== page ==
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C > CROMEMCO  > Z-2   


The Z2 system was an evolution of the Z1 model. Major change was a new CPU board using a 4 Mhz. Z80 microprocessor. The system, always based on the S-100 bus, proposed 21 connectors for S-100 cards and a stronger power supply able to supply additional peripherals. The front panel didn't offer any switches or control leds. 8080 based software made with the Z-1 model could run on the Z-2 system

The Z2-D (September 1977) version included 64 KB of RAM, one or two 92 KB (then 184 KB) formatted floppy drives and controller card.
The Z2-H system appeared in July, 1980. Using the Z-2 basis but including a 11 MB hard disk, two dual sided floppy disc drives and 64 KB of RAM memory.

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OK, one last post: The Z-2H still required a floppy disk to boot up CP/M and get the whole thing started. Slow! I eventually figured out a way to use Cromemco''s 32KB E-PROM board and their Bank Switching capability to temporarily swap in the E-PROM board, copy a CP/M image from it to RAM. switch the E-PROM board back out and jump to CP/M''s startup address. Wow, startup was now instantaneous! I should have passed that technique back to Cromemco. :(

Wednesday 24th October 2018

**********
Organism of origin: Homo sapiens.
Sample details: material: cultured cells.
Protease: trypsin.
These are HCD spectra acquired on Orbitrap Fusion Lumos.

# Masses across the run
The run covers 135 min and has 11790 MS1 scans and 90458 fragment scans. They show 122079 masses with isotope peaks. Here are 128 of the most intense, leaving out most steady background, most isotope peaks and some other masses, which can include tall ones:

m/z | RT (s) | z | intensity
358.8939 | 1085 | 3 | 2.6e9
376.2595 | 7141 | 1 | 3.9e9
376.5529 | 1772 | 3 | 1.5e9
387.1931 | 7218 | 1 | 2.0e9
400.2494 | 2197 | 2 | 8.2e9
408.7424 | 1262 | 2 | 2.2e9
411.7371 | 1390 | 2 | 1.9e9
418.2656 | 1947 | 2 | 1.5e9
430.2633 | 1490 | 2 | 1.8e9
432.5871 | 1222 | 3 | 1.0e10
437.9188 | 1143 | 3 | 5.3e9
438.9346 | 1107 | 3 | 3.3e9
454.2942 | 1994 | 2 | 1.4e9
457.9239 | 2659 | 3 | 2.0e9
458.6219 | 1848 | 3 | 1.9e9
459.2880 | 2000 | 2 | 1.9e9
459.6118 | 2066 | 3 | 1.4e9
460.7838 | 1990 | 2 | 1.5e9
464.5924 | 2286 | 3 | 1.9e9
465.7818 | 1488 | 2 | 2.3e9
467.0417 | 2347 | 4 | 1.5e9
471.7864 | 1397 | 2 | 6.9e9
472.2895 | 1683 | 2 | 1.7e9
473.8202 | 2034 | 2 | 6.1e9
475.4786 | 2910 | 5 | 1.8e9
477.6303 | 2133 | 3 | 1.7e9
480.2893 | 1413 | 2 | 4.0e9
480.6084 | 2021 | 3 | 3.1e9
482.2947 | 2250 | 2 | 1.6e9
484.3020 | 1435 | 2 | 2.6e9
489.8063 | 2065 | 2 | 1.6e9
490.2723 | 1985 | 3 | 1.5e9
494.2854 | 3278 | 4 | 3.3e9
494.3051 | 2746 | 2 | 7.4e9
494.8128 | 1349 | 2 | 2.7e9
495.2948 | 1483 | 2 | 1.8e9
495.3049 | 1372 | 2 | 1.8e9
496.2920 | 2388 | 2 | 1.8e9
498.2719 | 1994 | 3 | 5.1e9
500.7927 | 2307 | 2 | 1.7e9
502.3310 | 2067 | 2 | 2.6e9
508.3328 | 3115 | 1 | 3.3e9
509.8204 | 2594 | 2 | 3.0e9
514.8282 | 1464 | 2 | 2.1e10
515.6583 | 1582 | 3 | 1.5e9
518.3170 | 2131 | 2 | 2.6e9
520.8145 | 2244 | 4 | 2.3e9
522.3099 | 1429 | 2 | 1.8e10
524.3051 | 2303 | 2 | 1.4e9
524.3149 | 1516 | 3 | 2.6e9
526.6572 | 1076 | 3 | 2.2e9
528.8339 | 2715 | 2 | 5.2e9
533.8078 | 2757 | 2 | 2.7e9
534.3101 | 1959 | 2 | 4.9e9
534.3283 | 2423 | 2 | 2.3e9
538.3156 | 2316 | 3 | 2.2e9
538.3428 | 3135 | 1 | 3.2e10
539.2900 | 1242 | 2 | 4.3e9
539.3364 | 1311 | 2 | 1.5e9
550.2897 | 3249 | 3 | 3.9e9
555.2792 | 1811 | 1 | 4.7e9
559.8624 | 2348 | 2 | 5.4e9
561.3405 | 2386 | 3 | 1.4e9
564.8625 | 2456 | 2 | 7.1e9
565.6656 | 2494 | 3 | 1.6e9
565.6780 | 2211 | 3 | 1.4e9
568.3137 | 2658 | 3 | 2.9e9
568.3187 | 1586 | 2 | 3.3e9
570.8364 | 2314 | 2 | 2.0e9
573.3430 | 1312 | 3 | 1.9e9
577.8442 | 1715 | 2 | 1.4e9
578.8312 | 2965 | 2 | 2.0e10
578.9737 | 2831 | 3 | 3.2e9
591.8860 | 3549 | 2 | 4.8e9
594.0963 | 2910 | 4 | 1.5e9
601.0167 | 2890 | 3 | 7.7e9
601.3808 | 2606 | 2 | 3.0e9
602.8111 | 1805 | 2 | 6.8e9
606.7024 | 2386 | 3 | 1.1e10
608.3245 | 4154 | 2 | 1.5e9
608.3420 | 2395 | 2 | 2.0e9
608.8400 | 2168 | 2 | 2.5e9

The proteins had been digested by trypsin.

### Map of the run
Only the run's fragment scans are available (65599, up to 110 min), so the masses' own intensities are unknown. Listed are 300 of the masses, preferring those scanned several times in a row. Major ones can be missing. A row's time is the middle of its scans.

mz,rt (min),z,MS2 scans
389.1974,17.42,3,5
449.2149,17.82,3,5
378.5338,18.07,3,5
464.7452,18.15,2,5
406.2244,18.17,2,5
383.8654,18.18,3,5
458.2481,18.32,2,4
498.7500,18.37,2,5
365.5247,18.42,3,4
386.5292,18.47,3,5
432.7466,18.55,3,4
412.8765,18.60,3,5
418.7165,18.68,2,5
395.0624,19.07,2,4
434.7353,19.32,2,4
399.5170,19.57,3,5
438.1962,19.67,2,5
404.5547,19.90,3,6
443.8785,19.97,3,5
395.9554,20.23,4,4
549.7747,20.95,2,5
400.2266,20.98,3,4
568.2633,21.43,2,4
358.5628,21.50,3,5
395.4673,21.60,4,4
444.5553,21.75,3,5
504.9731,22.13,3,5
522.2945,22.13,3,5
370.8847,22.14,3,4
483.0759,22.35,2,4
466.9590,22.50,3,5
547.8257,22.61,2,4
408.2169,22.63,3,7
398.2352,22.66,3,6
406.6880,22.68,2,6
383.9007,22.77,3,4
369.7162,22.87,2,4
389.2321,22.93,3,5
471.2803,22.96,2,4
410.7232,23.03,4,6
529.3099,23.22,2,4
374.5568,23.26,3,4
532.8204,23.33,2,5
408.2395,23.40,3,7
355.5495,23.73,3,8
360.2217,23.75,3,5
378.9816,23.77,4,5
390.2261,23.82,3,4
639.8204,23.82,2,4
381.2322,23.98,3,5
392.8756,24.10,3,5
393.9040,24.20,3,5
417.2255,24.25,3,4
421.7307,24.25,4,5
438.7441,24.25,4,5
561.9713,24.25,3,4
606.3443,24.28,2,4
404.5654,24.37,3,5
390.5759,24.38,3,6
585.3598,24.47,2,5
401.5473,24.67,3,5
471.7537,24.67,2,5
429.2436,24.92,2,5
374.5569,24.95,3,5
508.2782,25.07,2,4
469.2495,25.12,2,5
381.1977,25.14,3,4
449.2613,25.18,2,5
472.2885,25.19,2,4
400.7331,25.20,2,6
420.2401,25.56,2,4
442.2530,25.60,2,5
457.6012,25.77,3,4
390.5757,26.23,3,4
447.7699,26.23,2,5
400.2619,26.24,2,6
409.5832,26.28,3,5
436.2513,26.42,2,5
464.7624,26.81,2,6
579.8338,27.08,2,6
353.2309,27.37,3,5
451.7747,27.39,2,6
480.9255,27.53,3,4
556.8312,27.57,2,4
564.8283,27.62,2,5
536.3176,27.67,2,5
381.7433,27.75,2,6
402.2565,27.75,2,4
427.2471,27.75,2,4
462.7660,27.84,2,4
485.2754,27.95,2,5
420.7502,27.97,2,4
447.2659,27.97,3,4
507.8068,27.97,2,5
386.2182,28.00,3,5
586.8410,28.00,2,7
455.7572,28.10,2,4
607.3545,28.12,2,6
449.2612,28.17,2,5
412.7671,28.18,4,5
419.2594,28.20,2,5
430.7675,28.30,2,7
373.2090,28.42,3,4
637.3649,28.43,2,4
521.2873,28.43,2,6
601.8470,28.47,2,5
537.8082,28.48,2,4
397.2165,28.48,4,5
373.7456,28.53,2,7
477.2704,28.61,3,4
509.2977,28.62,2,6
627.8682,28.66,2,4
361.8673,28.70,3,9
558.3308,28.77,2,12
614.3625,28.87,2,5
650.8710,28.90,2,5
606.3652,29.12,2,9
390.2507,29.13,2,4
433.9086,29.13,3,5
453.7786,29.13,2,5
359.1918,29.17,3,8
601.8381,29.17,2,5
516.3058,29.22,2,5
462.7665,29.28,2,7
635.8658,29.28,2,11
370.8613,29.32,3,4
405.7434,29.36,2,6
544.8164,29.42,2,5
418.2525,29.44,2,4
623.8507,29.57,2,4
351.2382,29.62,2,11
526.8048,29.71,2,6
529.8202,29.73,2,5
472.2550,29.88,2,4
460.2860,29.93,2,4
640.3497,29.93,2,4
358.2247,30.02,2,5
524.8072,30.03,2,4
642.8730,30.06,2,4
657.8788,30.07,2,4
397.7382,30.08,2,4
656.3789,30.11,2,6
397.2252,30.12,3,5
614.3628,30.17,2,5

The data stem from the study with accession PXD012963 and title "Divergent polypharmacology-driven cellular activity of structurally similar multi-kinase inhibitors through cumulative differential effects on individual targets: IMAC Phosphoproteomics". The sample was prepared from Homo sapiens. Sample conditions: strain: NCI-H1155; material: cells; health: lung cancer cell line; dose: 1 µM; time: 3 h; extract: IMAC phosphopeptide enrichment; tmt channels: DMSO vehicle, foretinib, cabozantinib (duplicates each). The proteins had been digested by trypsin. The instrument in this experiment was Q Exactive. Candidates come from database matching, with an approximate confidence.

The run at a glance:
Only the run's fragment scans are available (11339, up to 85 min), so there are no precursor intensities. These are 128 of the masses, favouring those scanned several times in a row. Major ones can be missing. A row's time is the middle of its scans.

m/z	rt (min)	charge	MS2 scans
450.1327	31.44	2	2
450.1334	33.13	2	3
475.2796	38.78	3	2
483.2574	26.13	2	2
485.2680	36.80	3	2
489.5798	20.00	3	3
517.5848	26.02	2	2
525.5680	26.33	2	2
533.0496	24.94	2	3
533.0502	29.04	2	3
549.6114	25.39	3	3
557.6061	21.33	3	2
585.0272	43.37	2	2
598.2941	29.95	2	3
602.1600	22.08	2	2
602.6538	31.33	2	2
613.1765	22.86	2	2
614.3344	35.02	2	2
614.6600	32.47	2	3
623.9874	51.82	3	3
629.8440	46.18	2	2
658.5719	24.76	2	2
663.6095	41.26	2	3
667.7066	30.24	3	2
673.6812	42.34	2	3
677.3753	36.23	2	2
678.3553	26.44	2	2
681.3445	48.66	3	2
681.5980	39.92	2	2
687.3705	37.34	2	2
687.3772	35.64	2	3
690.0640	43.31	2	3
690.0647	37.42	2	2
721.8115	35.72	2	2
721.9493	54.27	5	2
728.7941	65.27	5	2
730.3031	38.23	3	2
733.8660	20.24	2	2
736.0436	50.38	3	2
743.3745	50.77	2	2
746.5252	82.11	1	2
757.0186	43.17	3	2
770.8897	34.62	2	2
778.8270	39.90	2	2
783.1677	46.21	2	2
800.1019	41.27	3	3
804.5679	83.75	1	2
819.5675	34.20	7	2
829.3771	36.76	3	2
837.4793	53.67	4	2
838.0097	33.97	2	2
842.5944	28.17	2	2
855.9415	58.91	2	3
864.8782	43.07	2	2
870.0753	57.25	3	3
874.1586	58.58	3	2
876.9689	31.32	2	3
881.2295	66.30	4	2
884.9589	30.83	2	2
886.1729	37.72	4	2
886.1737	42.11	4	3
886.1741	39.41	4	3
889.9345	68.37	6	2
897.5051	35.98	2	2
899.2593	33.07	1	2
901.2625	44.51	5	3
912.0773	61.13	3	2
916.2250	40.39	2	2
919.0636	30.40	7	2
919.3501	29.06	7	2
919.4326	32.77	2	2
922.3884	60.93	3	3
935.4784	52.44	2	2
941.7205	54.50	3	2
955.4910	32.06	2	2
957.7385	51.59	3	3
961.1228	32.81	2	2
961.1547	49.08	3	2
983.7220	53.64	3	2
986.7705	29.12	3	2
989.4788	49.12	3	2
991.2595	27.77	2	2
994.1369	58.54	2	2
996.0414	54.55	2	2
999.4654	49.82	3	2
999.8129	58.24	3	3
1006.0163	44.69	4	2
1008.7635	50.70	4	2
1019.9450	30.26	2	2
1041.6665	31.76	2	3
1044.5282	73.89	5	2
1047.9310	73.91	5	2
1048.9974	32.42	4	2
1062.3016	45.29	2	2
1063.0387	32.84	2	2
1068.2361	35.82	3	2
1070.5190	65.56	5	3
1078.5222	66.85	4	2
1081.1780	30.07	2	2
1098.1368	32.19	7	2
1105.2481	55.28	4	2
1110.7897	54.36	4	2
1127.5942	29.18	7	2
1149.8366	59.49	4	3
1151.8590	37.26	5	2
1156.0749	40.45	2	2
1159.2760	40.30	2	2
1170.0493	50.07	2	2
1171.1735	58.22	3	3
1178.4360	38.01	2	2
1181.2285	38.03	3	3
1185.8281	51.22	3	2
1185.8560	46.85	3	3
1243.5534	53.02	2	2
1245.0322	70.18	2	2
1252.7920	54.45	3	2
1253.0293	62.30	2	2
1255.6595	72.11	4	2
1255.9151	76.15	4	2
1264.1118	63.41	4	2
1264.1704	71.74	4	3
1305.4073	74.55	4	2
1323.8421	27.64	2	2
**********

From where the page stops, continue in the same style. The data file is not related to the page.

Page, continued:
Paul Hansknecht (United States)

Oops, in my previous post, the Z-2H was announced in 1980, and we acquired one in early 1981, not 1971.

Wednesday 24th October 2018
Paul Hansknecht (United States)

I was the technical half of a two-man company in the 70s and early 80s. The other guy was the owner, the salesforce, and the money man. Our plan was to build turnkey systems for the "zillions of small companies that could profitably use a micro-computer but didn''t know it". So in the late 70s, we bought a Z-2D kit so I could get started. It had a 4MHz Z-80, 64KB of RAM, 2 DSDD 184KB floppy disk drives, and a Televideo 950(?) terminal! We equipped it with the Cromemco Assembler and their FORTRAN IV Compiler. It was a beast! But oh, those floppy disks! Constantly swapping them in and out... Put in the editor disk (WordStar?) to work on some program. Take it out and put in the Compiler. Take it out and put in the linker. Save the executable to a separate floppy Test it. Repeat till satisfied. We knew most businesses would have a hard time keeping their program and data disks straight, but that was the best we could do. Then in 1971, Cromemco announced the Z-2H! OMG, 10MB! We swooned over the possibilities, and, unbelievably, the money man agreed to buy the add-on kit to convert our Z-2D to a Z-2H! We qualified as a Cromemco OEM at the time, so we got a 20$ or 25$ discount and paid a mere $7,500 (or something like that), and WOW! That completely changed the micro world! I could now "instantly" switch between an unlimited number of programs without touching a floppy disk! And that meant our customers could, too! This truly turned the microcomputer into a viable business solution overnight!

Wednesday 24th October 2018
Paul Hansknecht (United States)


TYPE  Professional Computer
YEAR  June 1977
CPU  Z80
SPEED  4 Mhz.
RAM  RAM and ROM sizes depended of the cards used
ROM  1 KB Monitor
TEXT MODES  Depends on the video terminal used
I/O PORTS  RS232C and Parallel interfaces
BUILT IN MEDIA  Depends on the version
POWER SUPPLY  8 V. and 18 V. integrated power supply
PERIPHERALS  21 x S-100 slots
PRICE  Kit : $595 - Assembled : $995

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